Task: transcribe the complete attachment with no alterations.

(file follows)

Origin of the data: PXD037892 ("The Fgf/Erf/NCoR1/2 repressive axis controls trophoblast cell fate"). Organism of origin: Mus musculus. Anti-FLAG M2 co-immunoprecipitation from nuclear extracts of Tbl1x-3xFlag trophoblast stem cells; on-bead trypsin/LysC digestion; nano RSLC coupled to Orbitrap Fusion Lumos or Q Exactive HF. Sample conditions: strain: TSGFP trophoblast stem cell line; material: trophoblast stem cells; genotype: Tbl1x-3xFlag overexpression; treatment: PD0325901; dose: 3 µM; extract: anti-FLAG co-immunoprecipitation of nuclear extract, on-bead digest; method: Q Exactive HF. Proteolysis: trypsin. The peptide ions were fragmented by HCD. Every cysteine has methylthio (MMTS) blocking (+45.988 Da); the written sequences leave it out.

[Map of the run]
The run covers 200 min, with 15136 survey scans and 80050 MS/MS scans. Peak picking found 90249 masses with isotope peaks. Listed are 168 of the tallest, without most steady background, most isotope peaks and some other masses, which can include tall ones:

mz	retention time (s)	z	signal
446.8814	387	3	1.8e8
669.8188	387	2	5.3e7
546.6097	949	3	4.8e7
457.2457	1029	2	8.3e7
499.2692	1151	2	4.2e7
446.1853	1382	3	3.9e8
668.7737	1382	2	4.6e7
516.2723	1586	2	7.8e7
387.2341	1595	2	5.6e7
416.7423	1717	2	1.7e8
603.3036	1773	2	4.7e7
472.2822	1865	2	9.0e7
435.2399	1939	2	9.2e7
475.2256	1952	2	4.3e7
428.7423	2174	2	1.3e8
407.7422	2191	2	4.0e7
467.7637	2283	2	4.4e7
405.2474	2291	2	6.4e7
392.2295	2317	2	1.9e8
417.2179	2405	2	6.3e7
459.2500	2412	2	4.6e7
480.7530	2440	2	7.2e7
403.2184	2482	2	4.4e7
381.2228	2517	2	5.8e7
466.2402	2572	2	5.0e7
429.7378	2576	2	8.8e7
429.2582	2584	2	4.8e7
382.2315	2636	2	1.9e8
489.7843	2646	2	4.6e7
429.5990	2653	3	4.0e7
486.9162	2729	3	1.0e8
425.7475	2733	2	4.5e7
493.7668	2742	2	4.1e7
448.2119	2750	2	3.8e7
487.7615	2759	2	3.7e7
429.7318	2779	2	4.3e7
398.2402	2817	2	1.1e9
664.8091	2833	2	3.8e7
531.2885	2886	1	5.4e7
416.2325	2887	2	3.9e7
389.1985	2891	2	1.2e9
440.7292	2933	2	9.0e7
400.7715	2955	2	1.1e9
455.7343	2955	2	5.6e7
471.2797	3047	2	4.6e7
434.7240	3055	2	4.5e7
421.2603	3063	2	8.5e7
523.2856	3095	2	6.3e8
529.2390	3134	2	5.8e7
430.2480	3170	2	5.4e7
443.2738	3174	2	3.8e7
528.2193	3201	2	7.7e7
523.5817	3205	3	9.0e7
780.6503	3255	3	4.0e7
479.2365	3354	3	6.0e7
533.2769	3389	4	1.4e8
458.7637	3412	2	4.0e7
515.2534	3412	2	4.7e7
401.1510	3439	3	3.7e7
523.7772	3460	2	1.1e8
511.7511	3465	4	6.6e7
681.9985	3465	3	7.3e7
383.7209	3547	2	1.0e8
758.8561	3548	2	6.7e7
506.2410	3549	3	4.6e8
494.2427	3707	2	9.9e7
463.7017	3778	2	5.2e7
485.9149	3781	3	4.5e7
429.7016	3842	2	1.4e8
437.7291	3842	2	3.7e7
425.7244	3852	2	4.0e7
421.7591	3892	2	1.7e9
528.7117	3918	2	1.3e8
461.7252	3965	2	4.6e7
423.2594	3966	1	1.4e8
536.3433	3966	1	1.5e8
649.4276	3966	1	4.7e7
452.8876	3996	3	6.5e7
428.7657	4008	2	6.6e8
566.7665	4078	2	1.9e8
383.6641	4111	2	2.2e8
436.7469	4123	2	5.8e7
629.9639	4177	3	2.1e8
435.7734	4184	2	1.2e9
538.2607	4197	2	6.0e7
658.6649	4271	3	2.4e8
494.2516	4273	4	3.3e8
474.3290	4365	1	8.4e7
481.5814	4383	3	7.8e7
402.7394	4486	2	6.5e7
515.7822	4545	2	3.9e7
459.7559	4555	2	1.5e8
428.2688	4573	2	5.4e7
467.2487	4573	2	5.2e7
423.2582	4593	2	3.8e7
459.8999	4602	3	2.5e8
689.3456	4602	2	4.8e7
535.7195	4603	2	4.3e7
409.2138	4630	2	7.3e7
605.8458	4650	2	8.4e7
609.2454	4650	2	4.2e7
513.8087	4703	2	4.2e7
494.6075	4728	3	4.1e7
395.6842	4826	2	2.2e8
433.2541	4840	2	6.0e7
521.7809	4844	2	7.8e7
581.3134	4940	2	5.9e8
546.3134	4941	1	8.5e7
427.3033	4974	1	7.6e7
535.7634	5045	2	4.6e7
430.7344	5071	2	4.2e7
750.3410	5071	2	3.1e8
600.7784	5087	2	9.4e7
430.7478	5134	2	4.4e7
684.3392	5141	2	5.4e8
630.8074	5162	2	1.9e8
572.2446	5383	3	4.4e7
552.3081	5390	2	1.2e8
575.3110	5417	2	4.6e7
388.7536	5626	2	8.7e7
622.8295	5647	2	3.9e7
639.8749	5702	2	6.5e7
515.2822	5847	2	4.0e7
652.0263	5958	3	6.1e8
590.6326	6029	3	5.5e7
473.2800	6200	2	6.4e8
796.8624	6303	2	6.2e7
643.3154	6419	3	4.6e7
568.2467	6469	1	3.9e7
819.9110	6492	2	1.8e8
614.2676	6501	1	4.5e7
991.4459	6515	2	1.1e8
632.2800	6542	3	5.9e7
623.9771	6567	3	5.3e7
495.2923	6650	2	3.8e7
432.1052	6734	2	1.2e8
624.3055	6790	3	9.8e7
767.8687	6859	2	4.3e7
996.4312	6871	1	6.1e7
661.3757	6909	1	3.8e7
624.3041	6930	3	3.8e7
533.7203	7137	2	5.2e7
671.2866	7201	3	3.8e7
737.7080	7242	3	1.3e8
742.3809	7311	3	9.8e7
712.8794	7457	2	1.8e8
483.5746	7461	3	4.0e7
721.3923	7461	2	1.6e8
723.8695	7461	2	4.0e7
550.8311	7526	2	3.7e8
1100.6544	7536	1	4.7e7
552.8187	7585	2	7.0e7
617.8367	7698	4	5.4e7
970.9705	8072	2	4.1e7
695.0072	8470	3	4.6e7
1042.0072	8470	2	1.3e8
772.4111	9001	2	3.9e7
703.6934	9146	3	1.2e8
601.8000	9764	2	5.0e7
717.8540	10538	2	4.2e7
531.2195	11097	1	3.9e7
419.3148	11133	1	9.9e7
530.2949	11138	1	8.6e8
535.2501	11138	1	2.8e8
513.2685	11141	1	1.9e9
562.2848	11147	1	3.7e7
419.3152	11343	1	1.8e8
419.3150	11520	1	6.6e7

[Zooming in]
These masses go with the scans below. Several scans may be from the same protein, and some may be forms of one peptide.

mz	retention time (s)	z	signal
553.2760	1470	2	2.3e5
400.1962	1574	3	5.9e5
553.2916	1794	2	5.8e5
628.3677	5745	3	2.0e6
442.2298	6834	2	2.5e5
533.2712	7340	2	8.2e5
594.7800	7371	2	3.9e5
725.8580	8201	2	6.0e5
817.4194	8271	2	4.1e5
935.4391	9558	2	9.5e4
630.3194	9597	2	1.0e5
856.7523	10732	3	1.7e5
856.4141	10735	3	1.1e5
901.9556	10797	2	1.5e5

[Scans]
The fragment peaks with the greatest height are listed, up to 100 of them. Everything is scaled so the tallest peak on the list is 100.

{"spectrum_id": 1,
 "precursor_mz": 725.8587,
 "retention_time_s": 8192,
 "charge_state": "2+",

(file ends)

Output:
Origin of the data: PXD037892 ("The Fgf/Erf/NCoR1/2 repressive axis controls trophoblast cell fate"). Organism of origin: Mus musculus. Anti-FLAG M2 co-immunoprecipitation from nuclear extracts of Tbl1x-3xFlag trophoblast stem cells; on-bead trypsin/LysC digestion; nano RSLC coupled to Orbitrap Fusion Lumos or Q Exactive HF. Sample conditions: strain: TSGFP trophoblast stem cell line; material: trophoblast stem cells; genotype: Tbl1x-3xFlag overexpression; treatment: PD0325901; dose: 3 µM; extract: anti-FLAG co-immunoprecipitation of nuclear extract, on-bead digest; method: Q Exactive HF. Proteolysis: trypsin. The peptide ions were fragmented by HCD. Every cysteine has methylthio (MMTS) blocking (+45.988 Da); the written sequences leave it out.

[Map of the run]
The run covers 200 min, with 15136 survey scans and 80050 MS/MS scans. Peak picking found 90249 masses with isotope peaks. Listed are 168 of the tallest, without most steady background, most isotope peaks and some other masses, which can include tall ones:

mz	retention time (s)	z	signal
446.8814	387	3	1.8e8
669.8188	387	2	5.3e7
546.6097	949	3	4.8e7
457.2457	1029	2	8.3e7
499.2692	1151	2	4.2e7
446.1853	1382	3	3.9e8
668.7737	1382	2	4.6e7
516.2723	1586	2	7.8e7
387.2341	1595	2	5.6e7
416.7423	1717	2	1.7e8
603.3036	1773	2	4.7e7
472.2822	1865	2	9.0e7
435.2399	1939	2	9.2e7
475.2256	1952	2	4.3e7
428.7423	2174	2	1.3e8
407.7422	2191	2	4.0e7
467.7637	2283	2	4.4e7
405.2474	2291	2	6.4e7
392.2295	2317	2	1.9e8
417.2179	2405	2	6.3e7
459.2500	2412	2	4.6e7
480.7530	2440	2	7.2e7
403.2184	2482	2	4.4e7
381.2228	2517	2	5.8e7
466.2402	2572	2	5.0e7
429.7378	2576	2	8.8e7
429.2582	2584	2	4.8e7
382.2315	2636	2	1.9e8
489.7843	2646	2	4.6e7
429.5990	2653	3	4.0e7
486.9162	2729	3	1.0e8
425.7475	2733	2	4.5e7
493.7668	2742	2	4.1e7
448.2119	2750	2	3.8e7
487.7615	2759	2	3.7e7
429.7318	2779	2	4.3e7
398.2402	2817	2	1.1e9
664.8091	2833	2	3.8e7
531.2885	2886	1	5.4e7
416.2325	2887	2	3.9e7
389.1985	2891	2	1.2e9
440.7292	2933	2	9.0e7
400.7715	2955	2	1.1e9
455.7343	2955	2	5.6e7
471.2797	3047	2	4.6e7
434.7240	3055	2	4.5e7
421.2603	3063	2	8.5e7
523.2856	3095	2	6.3e8
529.2390	3134	2	5.8e7
430.2480	3170	2	5.4e7
443.2738	3174	2	3.8e7
528.2193	3201	2	7.7e7
523.5817	3205	3	9.0e7
780.6503	3255	3	4.0e7
479.2365	3354	3	6.0e7
533.2769	3389	4	1.4e8
458.7637	3412	2	4.0e7
515.2534	3412	2	4.7e7
401.1510	3439	3	3.7e7
523.7772	3460	2	1.1e8
511.7511	3465	4	6.6e7
681.9985	3465	3	7.3e7
383.7209	3547	2	1.0e8
758.8561	3548	2	6.7e7
506.2410	3549	3	4.6e8
494.2427	3707	2	9.9e7
463.7017	3778	2	5.2e7
485.9149	3781	3	4.5e7
429.7016	3842	2	1.4e8
437.7291	3842	2	3.7e7
425.7244	3852	2	4.0e7
421.7591	3892	2	1.7e9
528.7117	3918	2	1.3e8
461.7252	3965	2	4.6e7
423.2594	3966	1	1.4e8
536.3433	3966	1	1.5e8
649.4276	3966	1	4.7e7
452.8876	3996	3	6.5e7
428.7657	4008	2	6.6e8
566.7665	4078	2	1.9e8
383.6641	4111	2	2.2e8
436.7469	4123	2	5.8e7
629.9639	4177	3	2.1e8
435.7734	4184	2	1.2e9
538.2607	4197	2	6.0e7
658.6649	4271	3	2.4e8
494.2516	4273	4	3.3e8
474.3290	4365	1	8.4e7
481.5814	4383	3	7.8e7
402.7394	4486	2	6.5e7
515.7822	4545	2	3.9e7
459.7559	4555	2	1.5e8
428.2688	4573	2	5.4e7
467.2487	4573	2	5.2e7
423.2582	4593	2	3.8e7
459.8999	4602	3	2.5e8
689.3456	4602	2	4.8e7
535.7195	4603	2	4.3e7
409.2138	4630	2	7.3e7
605.8458	4650	2	8.4e7
609.2454	4650	2	4.2e7
513.8087	4703	2	4.2e7
494.6075	4728	3	4.1e7
395.6842	4826	2	2.2e8
433.2541	4840	2	6.0e7
521.7809	4844	2	7.8e7
581.3134	4940	2	5.9e8
546.3134	4941	1	8.5e7
427.3033	4974	1	7.6e7
535.7634	5045	2	4.6e7
430.7344	5071	2	4.2e7
750.3410	5071	2	3.1e8
600.7784	5087	2	9.4e7
430.7478	5134	2	4.4e7
684.3392	5141	2	5.4e8
630.8074	5162	2	1.9e8
572.2446	5383	3	4.4e7
552.3081	5390	2	1.2e8
575.3110	5417	2	4.6e7
388.7536	5626	2	8.7e7
622.8295	5647	2	3.9e7
639.8749	5702	2	6.5e7
515.2822	5847	2	4.0e7
652.0263	5958	3	6.1e8
590.6326	6029	3	5.5e7
473.2800	6200	2	6.4e8
796.8624	6303	2	6.2e7
643.3154	6419	3	4.6e7
568.2467	6469	1	3.9e7
819.9110	6492	2	1.8e8
614.2676	6501	1	4.5e7
991.4459	6515	2	1.1e8
632.2800	6542	3	5.9e7
623.9771	6567	3	5.3e7
495.2923	6650	2	3.8e7
432.1052	6734	2	1.2e8
624.3055	6790	3	9.8e7
767.8687	6859	2	4.3e7
996.4312	6871	1	6.1e7
661.3757	6909	1	3.8e7
624.3041	6930	3	3.8e7
533.7203	7137	2	5.2e7
671.2866	7201	3	3.8e7
737.7080	7242	3	1.3e8
742.3809	7311	3	9.8e7
712.8794	7457	2	1.8e8
483.5746	7461	3	4.0e7
721.3923	7461	2	1.6e8
723.8695	7461	2	4.0e7
550.8311	7526	2	3.7e8
1100.6544	7536	1	4.7e7
552.8187	7585	2	7.0e7
617.8367	7698	4	5.4e7
970.9705	8072	2	4.1e7
695.0072	8470	3	4.6e7
1042.0072	8470	2	1.3e8
772.4111	9001	2	3.9e7
703.6934	9146	3	1.2e8
601.8000	9764	2	5.0e7
717.8540	10538	2	4.2e7
531.2195	11097	1	3.9e7
419.3148	11133	1	9.9e7
530.2949	11138	1	8.6e8
535.2501	11138	1	2.8e8
513.2685	11141	1	1.9e9
562.2848	11147	1	3.7e7
419.3152	11343	1	1.8e8
419.3150	11520	1	6.6e7

[Zooming in]
These masses go with the scans below. Several scans may be from the same protein, and some may be forms of one peptide.

mz	retention time (s)	z	signal
553.2760	1470	2	2.3e5
400.1962	1574	3	5.9e5
553.2916	1794	2	5.8e5
628.3677	5745	3	2.0e6
442.2298	6834	2	2.5e5
533.2712	7340	2	8.2e5
594.7800	7371	2	3.9e5
725.8580	8201	2	6.0e5
817.4194	8271	2	4.1e5
935.4391	9558	2	9.5e4
630.3194	9597	2	1.0e5
856.7523	10732	3	1.7e5
856.4141	10735	3	1.1e5
901.9556	10797	2	1.5e5

[Scans]
The fragment peaks with the greatest height are listed, up to 100 of them. Everything is scaled so the tallest peak on the list is 100.

{"spectrum_id": 1,
 "precursor_mz": 725.8587,
 "retention_time_s": 8192,
 "charge_state": "2+",